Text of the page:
Romney ads draw fire from automakers

By David Skolnick


Republican Mitt Romney’s presidential campaign is facing criticism on new TV and radio commercials about the auto industry rescue from not only Democrats and auto union leaders, but from officials with Chrysler and General Motors, which received federal bailout money.

The commercials came after Romney said last week in Defiance, Ohio, that he read an article that Chrysler “is thinking of moving all production [of Jeeps] to China.”

The TV and radio ads are playing in Ohio, including the Mahoning Valley.

Ohio is a key battleground state in the presidential election. Because the auto industry is one of the state’s biggest employers, the 2009 bailout of GM and Chrysler, led by President Barack Obama, a Democrat, is one of the main issues.

Not only have media fact-checkers debunked that claim, but Sergio Marchionne, the chief executive officer, called it “inaccurate,” and that he felt “obligated to unambiguously restate our position: Jeep production will not be moved from the United States [they’re assembled in Toledo] to China.”

Instead, Chrysler, an Italian-owned company, intends to resume Jeep production in China to satisfy that country’s demand for the vehicle, Marchionne said.

Romney’s campaign modified the GOP nominee’s remarks in the commercials.

But fact-checkers at various media outlets call them “misleading.”

The Washington Post called the TV commercial “an excellent example of an ad that has a series of statements that individually might be factually defensible, but the overall impression is misleading.”

The Associated Press says “the ad, while technically accurate in its claims, is misleading.”

Christopher Maloney, a Romney campaign spokesman, said, “Despite the baseless assertions of President Obama’s allies, the ad is factual.”

The TV commercial states that “Obama took GM and Chrysler into bankruptcy and sold Chrysler to Italians who are going to build Jeeps in China. Mitt Romney will fight for every American job.”

The radio ad, which started Tuesday, states: “Barack Obama says he saved the auto industry. But for who? Ohio or China? Under President Obama, GM cut 15,000 American jobs, but they are planning to double the number of cars built in China, which means 15,000 more jobs for China. And now comes word that Chrysler plans to start making Jeeps in, you guessed it, China.”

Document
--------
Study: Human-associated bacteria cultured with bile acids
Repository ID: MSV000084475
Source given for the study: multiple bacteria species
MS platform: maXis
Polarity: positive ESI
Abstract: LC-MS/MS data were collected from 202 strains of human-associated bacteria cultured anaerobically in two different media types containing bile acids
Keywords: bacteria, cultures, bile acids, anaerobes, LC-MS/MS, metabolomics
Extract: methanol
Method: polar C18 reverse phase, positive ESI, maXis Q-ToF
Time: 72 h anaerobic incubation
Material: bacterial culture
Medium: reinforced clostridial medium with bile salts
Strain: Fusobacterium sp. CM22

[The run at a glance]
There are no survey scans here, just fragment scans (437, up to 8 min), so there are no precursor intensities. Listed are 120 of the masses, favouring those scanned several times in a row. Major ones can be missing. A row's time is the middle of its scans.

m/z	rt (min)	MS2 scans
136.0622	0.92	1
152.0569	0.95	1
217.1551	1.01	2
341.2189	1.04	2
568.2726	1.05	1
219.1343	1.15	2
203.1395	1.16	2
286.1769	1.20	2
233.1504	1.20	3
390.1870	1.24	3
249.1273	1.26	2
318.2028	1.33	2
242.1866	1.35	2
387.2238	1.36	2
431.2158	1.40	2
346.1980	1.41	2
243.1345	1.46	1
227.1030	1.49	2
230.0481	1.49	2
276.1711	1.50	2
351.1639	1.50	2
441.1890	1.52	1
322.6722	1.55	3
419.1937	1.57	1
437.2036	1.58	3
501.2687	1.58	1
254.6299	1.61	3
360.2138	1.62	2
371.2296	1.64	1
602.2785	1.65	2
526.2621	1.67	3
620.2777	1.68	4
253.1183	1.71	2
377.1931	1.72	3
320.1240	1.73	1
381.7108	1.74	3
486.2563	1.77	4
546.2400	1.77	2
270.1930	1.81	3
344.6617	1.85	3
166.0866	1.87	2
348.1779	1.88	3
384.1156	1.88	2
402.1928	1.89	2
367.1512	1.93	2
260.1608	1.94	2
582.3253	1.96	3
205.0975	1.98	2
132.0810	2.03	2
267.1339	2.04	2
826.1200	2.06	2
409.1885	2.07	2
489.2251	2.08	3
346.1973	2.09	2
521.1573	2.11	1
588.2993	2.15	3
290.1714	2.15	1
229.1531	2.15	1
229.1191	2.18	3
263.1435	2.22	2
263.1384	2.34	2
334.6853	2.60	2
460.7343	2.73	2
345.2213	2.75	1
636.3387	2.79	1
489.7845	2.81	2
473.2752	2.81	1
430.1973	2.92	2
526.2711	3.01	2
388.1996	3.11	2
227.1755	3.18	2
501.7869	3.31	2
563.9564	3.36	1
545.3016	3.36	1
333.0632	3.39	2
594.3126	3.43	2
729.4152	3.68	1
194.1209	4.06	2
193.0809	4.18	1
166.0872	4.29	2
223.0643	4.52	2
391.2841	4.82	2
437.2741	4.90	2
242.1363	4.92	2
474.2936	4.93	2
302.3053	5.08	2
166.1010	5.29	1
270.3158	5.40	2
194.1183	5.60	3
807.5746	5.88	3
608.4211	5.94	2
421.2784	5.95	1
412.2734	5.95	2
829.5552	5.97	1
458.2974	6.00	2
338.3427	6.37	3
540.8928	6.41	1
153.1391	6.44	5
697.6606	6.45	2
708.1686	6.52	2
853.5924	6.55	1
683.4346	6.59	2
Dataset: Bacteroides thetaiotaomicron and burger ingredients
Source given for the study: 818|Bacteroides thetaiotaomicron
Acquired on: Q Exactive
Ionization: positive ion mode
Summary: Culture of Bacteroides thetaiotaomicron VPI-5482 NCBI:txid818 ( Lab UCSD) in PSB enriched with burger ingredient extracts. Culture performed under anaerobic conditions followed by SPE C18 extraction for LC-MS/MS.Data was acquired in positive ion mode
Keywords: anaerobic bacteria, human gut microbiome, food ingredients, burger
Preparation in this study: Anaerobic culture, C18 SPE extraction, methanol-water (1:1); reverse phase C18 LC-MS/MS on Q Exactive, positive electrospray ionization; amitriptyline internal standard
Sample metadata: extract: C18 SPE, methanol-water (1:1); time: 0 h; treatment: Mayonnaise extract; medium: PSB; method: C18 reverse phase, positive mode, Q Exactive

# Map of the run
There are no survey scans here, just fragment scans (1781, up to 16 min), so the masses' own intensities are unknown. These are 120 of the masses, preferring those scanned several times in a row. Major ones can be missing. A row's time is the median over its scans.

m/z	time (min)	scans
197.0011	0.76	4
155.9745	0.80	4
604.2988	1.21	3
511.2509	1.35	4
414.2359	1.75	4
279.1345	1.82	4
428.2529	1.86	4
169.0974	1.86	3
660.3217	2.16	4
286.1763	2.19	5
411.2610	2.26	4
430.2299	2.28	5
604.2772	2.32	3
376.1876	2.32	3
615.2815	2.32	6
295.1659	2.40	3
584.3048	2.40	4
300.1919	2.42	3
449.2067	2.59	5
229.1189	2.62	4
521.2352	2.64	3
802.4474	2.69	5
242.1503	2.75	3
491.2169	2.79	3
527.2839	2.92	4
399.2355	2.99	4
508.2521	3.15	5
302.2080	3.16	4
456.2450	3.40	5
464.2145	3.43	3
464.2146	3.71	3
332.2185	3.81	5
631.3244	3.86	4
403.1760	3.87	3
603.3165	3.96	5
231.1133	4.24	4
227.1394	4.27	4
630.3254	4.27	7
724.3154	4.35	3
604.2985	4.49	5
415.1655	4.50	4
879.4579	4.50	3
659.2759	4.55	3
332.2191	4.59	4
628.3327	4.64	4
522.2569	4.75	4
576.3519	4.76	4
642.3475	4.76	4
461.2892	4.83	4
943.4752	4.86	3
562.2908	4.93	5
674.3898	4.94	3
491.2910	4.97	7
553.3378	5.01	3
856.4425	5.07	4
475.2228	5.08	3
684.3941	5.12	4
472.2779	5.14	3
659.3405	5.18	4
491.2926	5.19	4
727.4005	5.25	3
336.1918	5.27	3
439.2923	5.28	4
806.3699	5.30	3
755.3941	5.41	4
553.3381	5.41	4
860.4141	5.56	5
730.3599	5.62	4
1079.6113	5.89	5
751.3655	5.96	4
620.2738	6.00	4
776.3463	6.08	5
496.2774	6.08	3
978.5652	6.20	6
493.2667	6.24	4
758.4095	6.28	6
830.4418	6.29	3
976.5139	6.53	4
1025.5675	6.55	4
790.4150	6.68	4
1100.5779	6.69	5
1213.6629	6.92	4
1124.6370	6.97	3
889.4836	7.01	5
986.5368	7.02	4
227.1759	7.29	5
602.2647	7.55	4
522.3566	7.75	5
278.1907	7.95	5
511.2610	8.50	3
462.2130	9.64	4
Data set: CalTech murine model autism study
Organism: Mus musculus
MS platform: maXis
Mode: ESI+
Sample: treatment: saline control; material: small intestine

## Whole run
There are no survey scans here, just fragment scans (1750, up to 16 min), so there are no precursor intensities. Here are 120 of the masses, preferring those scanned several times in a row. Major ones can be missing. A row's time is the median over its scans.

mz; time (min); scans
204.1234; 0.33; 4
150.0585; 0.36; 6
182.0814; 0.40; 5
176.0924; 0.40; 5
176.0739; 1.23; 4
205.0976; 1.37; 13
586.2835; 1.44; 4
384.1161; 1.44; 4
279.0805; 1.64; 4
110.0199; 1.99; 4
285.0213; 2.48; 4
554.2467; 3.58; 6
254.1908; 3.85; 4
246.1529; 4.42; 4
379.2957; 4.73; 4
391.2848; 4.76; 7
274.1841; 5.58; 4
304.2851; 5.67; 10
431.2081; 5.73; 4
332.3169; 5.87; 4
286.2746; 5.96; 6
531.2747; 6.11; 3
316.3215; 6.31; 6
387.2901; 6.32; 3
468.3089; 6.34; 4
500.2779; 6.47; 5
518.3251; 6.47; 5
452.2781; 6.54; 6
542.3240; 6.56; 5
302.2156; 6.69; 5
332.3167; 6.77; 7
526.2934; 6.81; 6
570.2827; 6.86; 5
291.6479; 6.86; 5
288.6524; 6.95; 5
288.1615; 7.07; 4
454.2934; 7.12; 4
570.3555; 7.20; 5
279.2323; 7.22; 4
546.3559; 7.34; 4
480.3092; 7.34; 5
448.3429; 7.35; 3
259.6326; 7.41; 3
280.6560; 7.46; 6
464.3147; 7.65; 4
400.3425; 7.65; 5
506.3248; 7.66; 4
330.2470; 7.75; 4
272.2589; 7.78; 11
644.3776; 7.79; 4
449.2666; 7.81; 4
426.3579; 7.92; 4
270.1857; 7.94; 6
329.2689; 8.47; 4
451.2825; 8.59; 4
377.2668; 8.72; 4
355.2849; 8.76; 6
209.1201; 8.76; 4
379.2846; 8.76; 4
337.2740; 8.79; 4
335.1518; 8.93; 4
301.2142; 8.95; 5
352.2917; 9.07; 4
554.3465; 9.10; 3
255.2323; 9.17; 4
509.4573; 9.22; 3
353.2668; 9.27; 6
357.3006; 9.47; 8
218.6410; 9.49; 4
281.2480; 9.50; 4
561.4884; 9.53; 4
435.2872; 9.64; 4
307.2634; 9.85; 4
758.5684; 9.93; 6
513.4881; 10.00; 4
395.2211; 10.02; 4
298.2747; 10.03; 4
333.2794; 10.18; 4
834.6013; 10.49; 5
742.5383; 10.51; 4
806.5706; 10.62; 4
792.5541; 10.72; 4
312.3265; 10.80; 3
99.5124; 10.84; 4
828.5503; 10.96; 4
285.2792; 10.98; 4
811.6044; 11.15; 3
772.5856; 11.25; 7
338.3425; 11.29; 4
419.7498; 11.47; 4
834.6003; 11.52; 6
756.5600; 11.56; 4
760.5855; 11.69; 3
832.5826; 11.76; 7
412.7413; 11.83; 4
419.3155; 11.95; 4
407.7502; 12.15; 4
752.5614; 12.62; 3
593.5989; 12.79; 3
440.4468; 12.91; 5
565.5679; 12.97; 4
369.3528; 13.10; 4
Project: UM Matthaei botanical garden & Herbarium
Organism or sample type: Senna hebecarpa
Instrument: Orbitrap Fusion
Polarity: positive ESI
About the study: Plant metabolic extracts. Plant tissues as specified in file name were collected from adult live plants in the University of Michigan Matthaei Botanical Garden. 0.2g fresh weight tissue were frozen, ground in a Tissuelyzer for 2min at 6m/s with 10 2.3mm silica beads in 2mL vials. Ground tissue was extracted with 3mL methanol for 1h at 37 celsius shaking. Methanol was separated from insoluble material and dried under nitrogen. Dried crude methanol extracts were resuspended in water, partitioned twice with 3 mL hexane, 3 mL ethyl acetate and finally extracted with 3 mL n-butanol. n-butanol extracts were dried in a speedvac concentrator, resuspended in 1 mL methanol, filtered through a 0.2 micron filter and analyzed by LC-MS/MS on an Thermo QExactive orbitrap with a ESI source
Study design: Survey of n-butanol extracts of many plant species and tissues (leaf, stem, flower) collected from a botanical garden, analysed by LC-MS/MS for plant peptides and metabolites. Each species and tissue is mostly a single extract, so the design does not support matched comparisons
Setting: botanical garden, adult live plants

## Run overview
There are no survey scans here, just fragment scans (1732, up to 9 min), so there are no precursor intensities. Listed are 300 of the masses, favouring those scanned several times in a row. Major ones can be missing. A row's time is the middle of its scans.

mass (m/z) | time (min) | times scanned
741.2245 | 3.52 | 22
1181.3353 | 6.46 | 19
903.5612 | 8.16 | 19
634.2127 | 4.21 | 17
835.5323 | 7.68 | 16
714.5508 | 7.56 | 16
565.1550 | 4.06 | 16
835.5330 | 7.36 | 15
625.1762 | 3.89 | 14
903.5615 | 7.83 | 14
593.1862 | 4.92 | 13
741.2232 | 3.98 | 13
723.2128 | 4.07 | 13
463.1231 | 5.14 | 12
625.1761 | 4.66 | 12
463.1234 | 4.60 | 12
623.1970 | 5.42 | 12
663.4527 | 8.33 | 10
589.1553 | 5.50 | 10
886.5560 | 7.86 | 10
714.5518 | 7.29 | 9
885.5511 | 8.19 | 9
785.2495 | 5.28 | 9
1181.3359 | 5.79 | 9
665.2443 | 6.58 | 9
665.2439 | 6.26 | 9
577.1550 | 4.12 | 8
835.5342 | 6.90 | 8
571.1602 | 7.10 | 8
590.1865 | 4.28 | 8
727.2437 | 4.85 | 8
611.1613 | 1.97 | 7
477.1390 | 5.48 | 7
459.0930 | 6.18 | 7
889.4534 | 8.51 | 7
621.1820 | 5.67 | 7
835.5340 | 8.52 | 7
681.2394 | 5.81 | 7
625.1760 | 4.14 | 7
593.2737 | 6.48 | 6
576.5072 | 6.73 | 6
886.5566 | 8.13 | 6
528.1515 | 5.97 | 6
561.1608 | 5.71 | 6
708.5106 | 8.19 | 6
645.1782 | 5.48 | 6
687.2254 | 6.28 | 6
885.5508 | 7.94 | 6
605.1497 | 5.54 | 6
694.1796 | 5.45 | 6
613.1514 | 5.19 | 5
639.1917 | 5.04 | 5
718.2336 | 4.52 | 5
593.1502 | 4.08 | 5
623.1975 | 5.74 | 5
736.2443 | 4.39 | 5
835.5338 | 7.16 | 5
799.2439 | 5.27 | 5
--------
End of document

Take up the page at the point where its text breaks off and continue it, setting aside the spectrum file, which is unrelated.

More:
That led Greg Martin, a GM spokesman, to tell the Detroit Free Press: “We’ve clearly entered some parallel universe during these last few days. No amount of campaign politics at its cynical worst will diminish our record of creating jobs in the U.S.”

Maloney didn’t address the statements from Chrysler and GM officials.

But he said, “The partisan criticism proves that president’s allies are not interested in engaging in a meaningful conversation about the Obama administration’s record during the last week of the campaign.”

Bob King, the national United Auto Workers chairman, said Tuesday at the UAW Local 1112 hall that the ads are “unbelievable lies,” and “outrageous.”

The union hall is a short distance from the Lordstown GM complex that makes the best-selling Chevrolet Cruze, and employs 4,500 workers.

U.S. Rep. Tim Ryan of Niles, D-17th, said Romney has “hung himself now. He clearly lied and I think what’s so powerful about it is he didn’t get called out by Obama or [U.S. Sen.] Sherrod [Brown] or me. He got called out by Chrysler.”

Brown, campaigning at the UAW hall with about 200 in attendance, said Republicans are “desperate” when they discuss the $82 billion federal government’s rescue.

“I find it offensive and disingenuous that ... these people who fought the auto rescue and tried to defeat it would run that ad that is just clearly untrue about autos, about China,” Brown said.

In a Tuesday interview with The Vindicator, Steve Rattner, the former head of the president’s auto task force, said he was “amazed” by Martin’s critical comment.

GM and Chrysler officials “feel they’re being dragged into a political campaign in the most dishonest, cynical way,” Rattner said. “To be accused by someone who’s a presidential candidate of exporting jobs is infuriating. Romney crossed the line here. It’s one thing to have a point of view or to shape something to help a position. It’s another thing to just make things up out of whole cloth.”

Rattner said the comment was “irresponsible.”

Rattner said he didn’t expect Romney to apologize for the comment last week in Defiance, “but I didn’t expect him to double-down. He recut the ad to make it less false, but the insinuation is there.”

The Obama campaign began running a TV ad on Tuesday that calls Romney’s commercials “dishonest” and that Chrysler “refuted Romney’s lie.”

Maloney said: “At a time in which our economy is struggling, we should be working to bolster domestic manufacturing, job creation and exports as opposed to those of our foreign competitors.”

Brown brought his “Road to Ohio Jobs Tour” to Lordstown on Monday, the fifth day of the seven-day campaign. It was the 18th stop on a 25-community tour of the state in which the incumbent Democrat is talking about his support for middle-class jobs and growing the economy.

Brown’s campaign is traveling in Ohio-made Chevy Cruzes and a Jeep Wrangler.

Brown is in a tight race with Ohio Treasurer Josh Mandel, a Republican, for the Senate seat.

Brown criticized Mandel saying the two differ on several key issues such as the auto rescue, health care and Medicare, and trade.

Brown said Mandel is an opportunist who is more interested in his next job than good government.

In response, Mandel said he and Brown differ on many issues, and that his jobs plan “will make Ohio a world leader in manufacturing and energy development.”

Mandel’s campaign declined to comment on Romney’s comments and commercials about Chrysler and GM.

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